But everyone’s safe and healthy, and I still feel conflicted about my options. How do I know that I’m doing the right thing?!

If you’re in a situation with more than one safe, healthy option, asking yourself this final question will help put things into perspective:

3. Does this make sense for me, for the labor I’m having right now?

Sometimes, staying on your current path is safe, healthy, AND makes sense. There are also times where a particular choice made sense during one part of your labor, but your circumstances have changed and a different option (perhaps one you originally thought you’d never choose) winds up making the most sense and preserves the most of your ideals and preferences.

Cultivating flexibility in your decision making can help bridge the gap between expectations and current reality.

It can be hard to shift expectations, particularly if your current situation is far from anything you planned or envisioned. You can cultivate flexibility during pregnancy by talking through your preferences for scenarios outside of your ideal. For example, if you’re planning for an unmedicated birth, it’s also a good idea to talk through your options during an induction, or what your choices are in the event of a cesarean delivery.

Your doctor and the rest of your medical team wants you to have a safe, healthy delivery and a positive birth experience.

Making sure your doctor is on board with your preferences and asking questions prenatally about their practice style and policies can help eliminate conflict or confusion during your labor and delivery. If your plans need to change, know that your medical team will do what they can to keep you safe and help you achieve an outcome that is as close to your original plan as possible.

At the end of the day, keeping lines of communication open and remaining flexible will help you with confident, logical decision-making.

What nobody tells you about sex after baby

You've had your six week checkup and gotten the green light to have sex again after birth. Okay, well...now what?

Aside from the occasional jokes about over-eager husbands (hey, women have sex drives too) and horror stories about how bad it's going to hurt, you don't really hear much about what it's really like to have sex after baby. We're going to have a pretty frank discussion about sex and the things nobody tells you about how that works post-baby, so feel free to skip this one if that's not your thing.

sex after baby
sex after baby

Just because your OB clears you for sexual activity doesn't mean you have to jump in before you're ready.

As always when it comes to intimacy with your partner, communication is important. When you are ready, it's okay to feel a little apprehensive. While it might be a little uncomfortable the first time or two, sex after baby doesn't have to hurt, and if it hurts for more than two weeks after you've started back, talk with your doctor. That pain isn't normal and you may need pelvic physiotherapy to help address the underlying problem.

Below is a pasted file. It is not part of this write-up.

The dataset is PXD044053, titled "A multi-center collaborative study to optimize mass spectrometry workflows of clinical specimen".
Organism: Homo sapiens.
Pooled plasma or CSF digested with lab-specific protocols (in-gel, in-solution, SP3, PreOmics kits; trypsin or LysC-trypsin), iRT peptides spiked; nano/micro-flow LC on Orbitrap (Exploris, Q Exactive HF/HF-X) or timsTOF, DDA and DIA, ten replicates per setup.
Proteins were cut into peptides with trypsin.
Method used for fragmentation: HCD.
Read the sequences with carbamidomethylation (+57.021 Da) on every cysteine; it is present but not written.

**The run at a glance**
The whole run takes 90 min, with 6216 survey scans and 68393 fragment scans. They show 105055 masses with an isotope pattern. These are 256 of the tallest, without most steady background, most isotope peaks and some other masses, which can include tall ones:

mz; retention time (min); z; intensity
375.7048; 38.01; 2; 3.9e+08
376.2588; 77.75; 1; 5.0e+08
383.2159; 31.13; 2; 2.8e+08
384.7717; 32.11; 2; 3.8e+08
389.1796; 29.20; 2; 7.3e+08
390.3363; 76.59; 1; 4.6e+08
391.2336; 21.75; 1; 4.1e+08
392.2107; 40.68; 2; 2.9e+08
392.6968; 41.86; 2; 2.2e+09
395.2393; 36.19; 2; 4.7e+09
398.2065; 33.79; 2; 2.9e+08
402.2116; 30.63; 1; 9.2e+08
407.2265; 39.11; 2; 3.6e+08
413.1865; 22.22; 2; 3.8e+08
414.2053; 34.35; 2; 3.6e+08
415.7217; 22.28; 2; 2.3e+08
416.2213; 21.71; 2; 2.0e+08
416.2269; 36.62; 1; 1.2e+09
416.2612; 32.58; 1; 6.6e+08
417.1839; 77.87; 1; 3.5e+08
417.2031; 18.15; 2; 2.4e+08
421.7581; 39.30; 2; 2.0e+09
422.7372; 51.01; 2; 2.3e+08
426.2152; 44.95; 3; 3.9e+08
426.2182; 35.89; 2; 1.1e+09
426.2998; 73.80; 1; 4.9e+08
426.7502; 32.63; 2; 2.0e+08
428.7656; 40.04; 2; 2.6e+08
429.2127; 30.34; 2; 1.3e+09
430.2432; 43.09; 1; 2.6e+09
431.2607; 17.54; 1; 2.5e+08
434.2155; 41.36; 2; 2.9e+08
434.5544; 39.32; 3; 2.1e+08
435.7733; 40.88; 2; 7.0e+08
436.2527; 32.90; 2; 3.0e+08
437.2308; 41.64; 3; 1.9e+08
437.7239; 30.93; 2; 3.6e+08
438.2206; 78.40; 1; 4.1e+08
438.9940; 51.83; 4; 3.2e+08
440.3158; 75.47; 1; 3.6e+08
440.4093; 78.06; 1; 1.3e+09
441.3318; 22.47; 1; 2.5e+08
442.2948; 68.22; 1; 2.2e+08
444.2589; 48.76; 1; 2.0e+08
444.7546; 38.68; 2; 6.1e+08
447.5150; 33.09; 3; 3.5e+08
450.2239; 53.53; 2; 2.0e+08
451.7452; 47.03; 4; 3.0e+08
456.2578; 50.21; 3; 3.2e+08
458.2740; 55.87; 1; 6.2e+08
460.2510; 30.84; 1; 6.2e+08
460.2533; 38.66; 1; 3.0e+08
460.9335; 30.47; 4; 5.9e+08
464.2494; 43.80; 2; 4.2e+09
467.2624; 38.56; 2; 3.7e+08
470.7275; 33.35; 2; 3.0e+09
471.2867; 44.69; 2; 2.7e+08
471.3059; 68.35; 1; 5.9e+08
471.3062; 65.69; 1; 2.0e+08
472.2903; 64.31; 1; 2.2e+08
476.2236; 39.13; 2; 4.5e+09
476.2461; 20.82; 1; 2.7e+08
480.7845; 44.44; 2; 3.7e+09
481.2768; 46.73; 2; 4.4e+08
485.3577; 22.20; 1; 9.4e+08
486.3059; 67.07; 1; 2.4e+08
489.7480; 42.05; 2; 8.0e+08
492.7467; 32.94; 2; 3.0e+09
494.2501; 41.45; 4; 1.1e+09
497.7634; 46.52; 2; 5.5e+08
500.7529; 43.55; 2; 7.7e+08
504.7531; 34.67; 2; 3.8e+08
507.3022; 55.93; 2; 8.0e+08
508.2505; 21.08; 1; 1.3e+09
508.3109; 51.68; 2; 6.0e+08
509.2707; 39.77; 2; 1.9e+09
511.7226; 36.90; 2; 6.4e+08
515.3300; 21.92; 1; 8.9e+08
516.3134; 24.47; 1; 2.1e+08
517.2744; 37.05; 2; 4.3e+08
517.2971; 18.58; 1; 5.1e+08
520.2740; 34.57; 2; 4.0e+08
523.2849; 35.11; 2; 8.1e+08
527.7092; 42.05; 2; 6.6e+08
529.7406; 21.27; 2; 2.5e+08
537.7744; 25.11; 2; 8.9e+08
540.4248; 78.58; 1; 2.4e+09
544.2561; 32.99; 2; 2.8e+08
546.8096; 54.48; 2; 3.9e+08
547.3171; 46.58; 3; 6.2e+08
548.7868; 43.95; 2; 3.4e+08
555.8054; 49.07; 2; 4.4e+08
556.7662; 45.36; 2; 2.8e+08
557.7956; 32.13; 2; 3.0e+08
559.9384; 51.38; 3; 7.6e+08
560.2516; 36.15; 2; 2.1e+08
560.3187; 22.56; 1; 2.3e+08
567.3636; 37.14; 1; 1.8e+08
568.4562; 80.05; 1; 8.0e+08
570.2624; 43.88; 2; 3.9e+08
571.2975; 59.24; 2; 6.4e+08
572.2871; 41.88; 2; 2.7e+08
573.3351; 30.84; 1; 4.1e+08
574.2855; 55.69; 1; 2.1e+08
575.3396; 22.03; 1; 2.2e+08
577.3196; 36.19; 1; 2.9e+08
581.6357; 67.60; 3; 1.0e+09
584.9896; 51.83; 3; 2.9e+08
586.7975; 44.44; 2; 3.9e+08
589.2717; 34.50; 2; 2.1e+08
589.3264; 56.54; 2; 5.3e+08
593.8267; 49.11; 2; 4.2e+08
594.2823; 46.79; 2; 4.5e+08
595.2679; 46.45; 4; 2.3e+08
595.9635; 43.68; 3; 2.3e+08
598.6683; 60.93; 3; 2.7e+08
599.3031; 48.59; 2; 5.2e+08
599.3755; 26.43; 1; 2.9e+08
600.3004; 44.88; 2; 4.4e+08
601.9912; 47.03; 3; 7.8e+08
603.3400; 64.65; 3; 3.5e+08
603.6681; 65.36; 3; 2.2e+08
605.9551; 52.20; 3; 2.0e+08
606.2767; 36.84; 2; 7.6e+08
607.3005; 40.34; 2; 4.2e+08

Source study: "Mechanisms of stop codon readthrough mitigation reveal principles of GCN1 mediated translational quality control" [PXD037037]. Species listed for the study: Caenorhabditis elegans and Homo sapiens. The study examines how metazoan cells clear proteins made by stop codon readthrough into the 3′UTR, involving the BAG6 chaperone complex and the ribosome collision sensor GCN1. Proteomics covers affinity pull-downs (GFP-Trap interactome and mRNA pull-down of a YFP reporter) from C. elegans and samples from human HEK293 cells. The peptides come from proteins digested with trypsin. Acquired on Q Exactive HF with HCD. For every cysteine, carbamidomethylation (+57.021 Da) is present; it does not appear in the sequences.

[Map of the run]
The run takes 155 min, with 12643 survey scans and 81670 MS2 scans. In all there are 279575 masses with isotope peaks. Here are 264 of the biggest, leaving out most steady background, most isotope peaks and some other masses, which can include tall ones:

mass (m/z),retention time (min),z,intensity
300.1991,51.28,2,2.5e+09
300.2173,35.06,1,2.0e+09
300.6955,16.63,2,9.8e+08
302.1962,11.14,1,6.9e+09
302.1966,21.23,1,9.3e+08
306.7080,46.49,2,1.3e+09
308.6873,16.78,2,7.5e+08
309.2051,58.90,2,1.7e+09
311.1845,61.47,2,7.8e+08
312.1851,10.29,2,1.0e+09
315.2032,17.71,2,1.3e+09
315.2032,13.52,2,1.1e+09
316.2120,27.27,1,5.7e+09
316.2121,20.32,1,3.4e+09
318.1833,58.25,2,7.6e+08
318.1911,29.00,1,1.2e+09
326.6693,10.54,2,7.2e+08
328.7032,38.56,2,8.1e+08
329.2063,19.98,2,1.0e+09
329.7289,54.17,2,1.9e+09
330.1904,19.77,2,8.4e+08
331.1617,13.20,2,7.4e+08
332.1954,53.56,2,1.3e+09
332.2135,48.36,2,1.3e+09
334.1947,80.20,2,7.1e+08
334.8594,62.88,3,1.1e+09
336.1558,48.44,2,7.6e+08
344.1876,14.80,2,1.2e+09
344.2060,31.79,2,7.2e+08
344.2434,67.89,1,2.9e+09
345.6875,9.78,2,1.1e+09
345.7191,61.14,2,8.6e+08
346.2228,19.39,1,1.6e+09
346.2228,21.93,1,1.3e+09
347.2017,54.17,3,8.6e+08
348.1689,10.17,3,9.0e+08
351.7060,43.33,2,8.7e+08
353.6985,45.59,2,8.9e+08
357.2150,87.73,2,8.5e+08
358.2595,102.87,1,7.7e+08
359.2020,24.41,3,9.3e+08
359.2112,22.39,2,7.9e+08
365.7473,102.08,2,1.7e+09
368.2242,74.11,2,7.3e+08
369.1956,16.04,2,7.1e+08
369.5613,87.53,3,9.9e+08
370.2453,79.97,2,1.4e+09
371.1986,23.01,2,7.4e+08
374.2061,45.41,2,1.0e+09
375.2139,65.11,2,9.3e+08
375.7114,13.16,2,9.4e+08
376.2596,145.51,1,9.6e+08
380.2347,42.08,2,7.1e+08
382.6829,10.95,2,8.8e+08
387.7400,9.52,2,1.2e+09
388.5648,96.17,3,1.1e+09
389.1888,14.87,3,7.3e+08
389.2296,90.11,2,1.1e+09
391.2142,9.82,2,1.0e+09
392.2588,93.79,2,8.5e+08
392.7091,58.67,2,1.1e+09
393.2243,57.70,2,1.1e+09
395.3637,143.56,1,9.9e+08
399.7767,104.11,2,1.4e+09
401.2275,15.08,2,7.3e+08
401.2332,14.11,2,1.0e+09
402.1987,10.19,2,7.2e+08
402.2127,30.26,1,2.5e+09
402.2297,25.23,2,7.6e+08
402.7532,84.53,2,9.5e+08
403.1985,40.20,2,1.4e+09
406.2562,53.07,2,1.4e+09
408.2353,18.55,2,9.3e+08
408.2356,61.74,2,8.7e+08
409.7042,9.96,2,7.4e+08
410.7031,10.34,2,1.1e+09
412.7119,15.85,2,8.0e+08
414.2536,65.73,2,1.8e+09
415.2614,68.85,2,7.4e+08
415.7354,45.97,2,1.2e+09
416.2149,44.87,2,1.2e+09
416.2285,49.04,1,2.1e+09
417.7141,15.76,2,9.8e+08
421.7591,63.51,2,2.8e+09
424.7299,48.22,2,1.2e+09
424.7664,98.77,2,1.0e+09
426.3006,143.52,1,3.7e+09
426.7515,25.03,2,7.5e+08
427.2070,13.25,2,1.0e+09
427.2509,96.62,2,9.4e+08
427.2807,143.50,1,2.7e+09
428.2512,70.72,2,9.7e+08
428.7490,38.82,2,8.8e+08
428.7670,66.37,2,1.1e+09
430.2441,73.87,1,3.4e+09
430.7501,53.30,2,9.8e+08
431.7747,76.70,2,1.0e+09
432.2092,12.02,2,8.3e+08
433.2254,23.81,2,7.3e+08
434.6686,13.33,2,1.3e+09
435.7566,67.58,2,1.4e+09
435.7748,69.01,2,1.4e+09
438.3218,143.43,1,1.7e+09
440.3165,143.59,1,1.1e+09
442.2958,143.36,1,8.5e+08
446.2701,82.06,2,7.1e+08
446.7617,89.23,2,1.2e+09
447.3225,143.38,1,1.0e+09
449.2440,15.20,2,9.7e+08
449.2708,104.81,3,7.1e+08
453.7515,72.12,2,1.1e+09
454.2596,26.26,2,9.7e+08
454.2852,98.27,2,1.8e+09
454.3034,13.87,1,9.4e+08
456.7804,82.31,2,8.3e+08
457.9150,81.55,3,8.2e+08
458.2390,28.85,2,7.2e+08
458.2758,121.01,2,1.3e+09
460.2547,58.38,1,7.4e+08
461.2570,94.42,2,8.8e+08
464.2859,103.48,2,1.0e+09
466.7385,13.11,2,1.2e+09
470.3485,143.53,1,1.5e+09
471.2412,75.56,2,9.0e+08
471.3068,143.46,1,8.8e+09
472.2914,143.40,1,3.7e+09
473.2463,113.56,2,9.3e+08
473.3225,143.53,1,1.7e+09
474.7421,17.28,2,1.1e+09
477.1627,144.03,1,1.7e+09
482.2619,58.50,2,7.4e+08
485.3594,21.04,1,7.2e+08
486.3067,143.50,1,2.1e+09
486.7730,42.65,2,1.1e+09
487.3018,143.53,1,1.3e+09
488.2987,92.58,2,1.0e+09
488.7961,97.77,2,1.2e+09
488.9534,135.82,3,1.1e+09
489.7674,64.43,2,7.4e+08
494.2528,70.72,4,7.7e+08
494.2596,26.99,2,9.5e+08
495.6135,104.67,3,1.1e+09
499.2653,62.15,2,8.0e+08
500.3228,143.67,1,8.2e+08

Lube is your friend.

No, really. #allthelube. Those first few times, don't be afraid to lubricate with abandon, even if that wasn't your norm before. Breastfeeding and other hormone changes can cause vaginal dryness, which can in turn cause discomfort during intercourse. If you're using condoms, remember to choose a water-based condom-safe lube to be on the safe side.

Don't skip the foreplay.

Your body has been through a lot, and pregnancy changes things down there even if you didn't deliver vaginally. Going slow with lots of massage (remember, lube is your new BFF), especially in the perineal area, will help you relax and enjoy yourself more. Even if you aren't quite ready to jump back into sex with penetration yet, massage and taking the time to connect with your partner is never a bad call.

If you're a partner reading this, some new turn-ons to add to your repertoire are helping make sure mom is rested, has had a chance to shower, and putting in some extra help with household tasks. Real talk: it's hard to get in the mood when you're exhausted, covered in spit-up, and thinking about all the things that need to get done around the house.

Your boobs might leak.

If you're breastfeeding, you might experience some leaking during sex or orgasm.  That's normal, and throwing down a towel before things really get going is a good idea. If it's close to your baby's next feeding, you might be a little engorged and any position that puts pressure against your breasts might feel uncomfortable. Your nipples will probably feel sensitive and it could be awhile before they have another purpose besides feeding your baby. They'll adjust to their dual-purpose life soon enough.

You're going to get interrupted.

Nothing kills the mood quite like a screaming baby.

It's going to happen, and nobody really talks about how strange that can be for first-time parents. It's hard to flip the switch from "sexy time" to "oh wait, I have to parent now" and back again. You may have to stop in the middle, tend to your baby, and get back to things, or your baby might thwart that plan entirely. Be patient with yourself if you find that switch difficult and have trouble getting back into the mood.

You will get used to it as your adorable interrupter gets bigger and keeps interrupting (That's a thing now, btw. They will keep doing that- ask a fellow parent). Chalk it up to the joys of parenting, laugh it off, and try again soon. If you haven't already, this might be a good time to start helping your baby get used to sleeping in their crib. Even if you aren't ready to transition full-time, having the option to start there is handy.

Get creative!

The end of a long day of momming might not be the best time for you to have sex right now. Morning or afternoon may be better for you if your partner is available. Baby asleep in your room? Get creative with other locations. Intimacy is important, and sometimes as a parent you have to get it when you can and where you can. Don't worry, you'll figure it out. Have fun!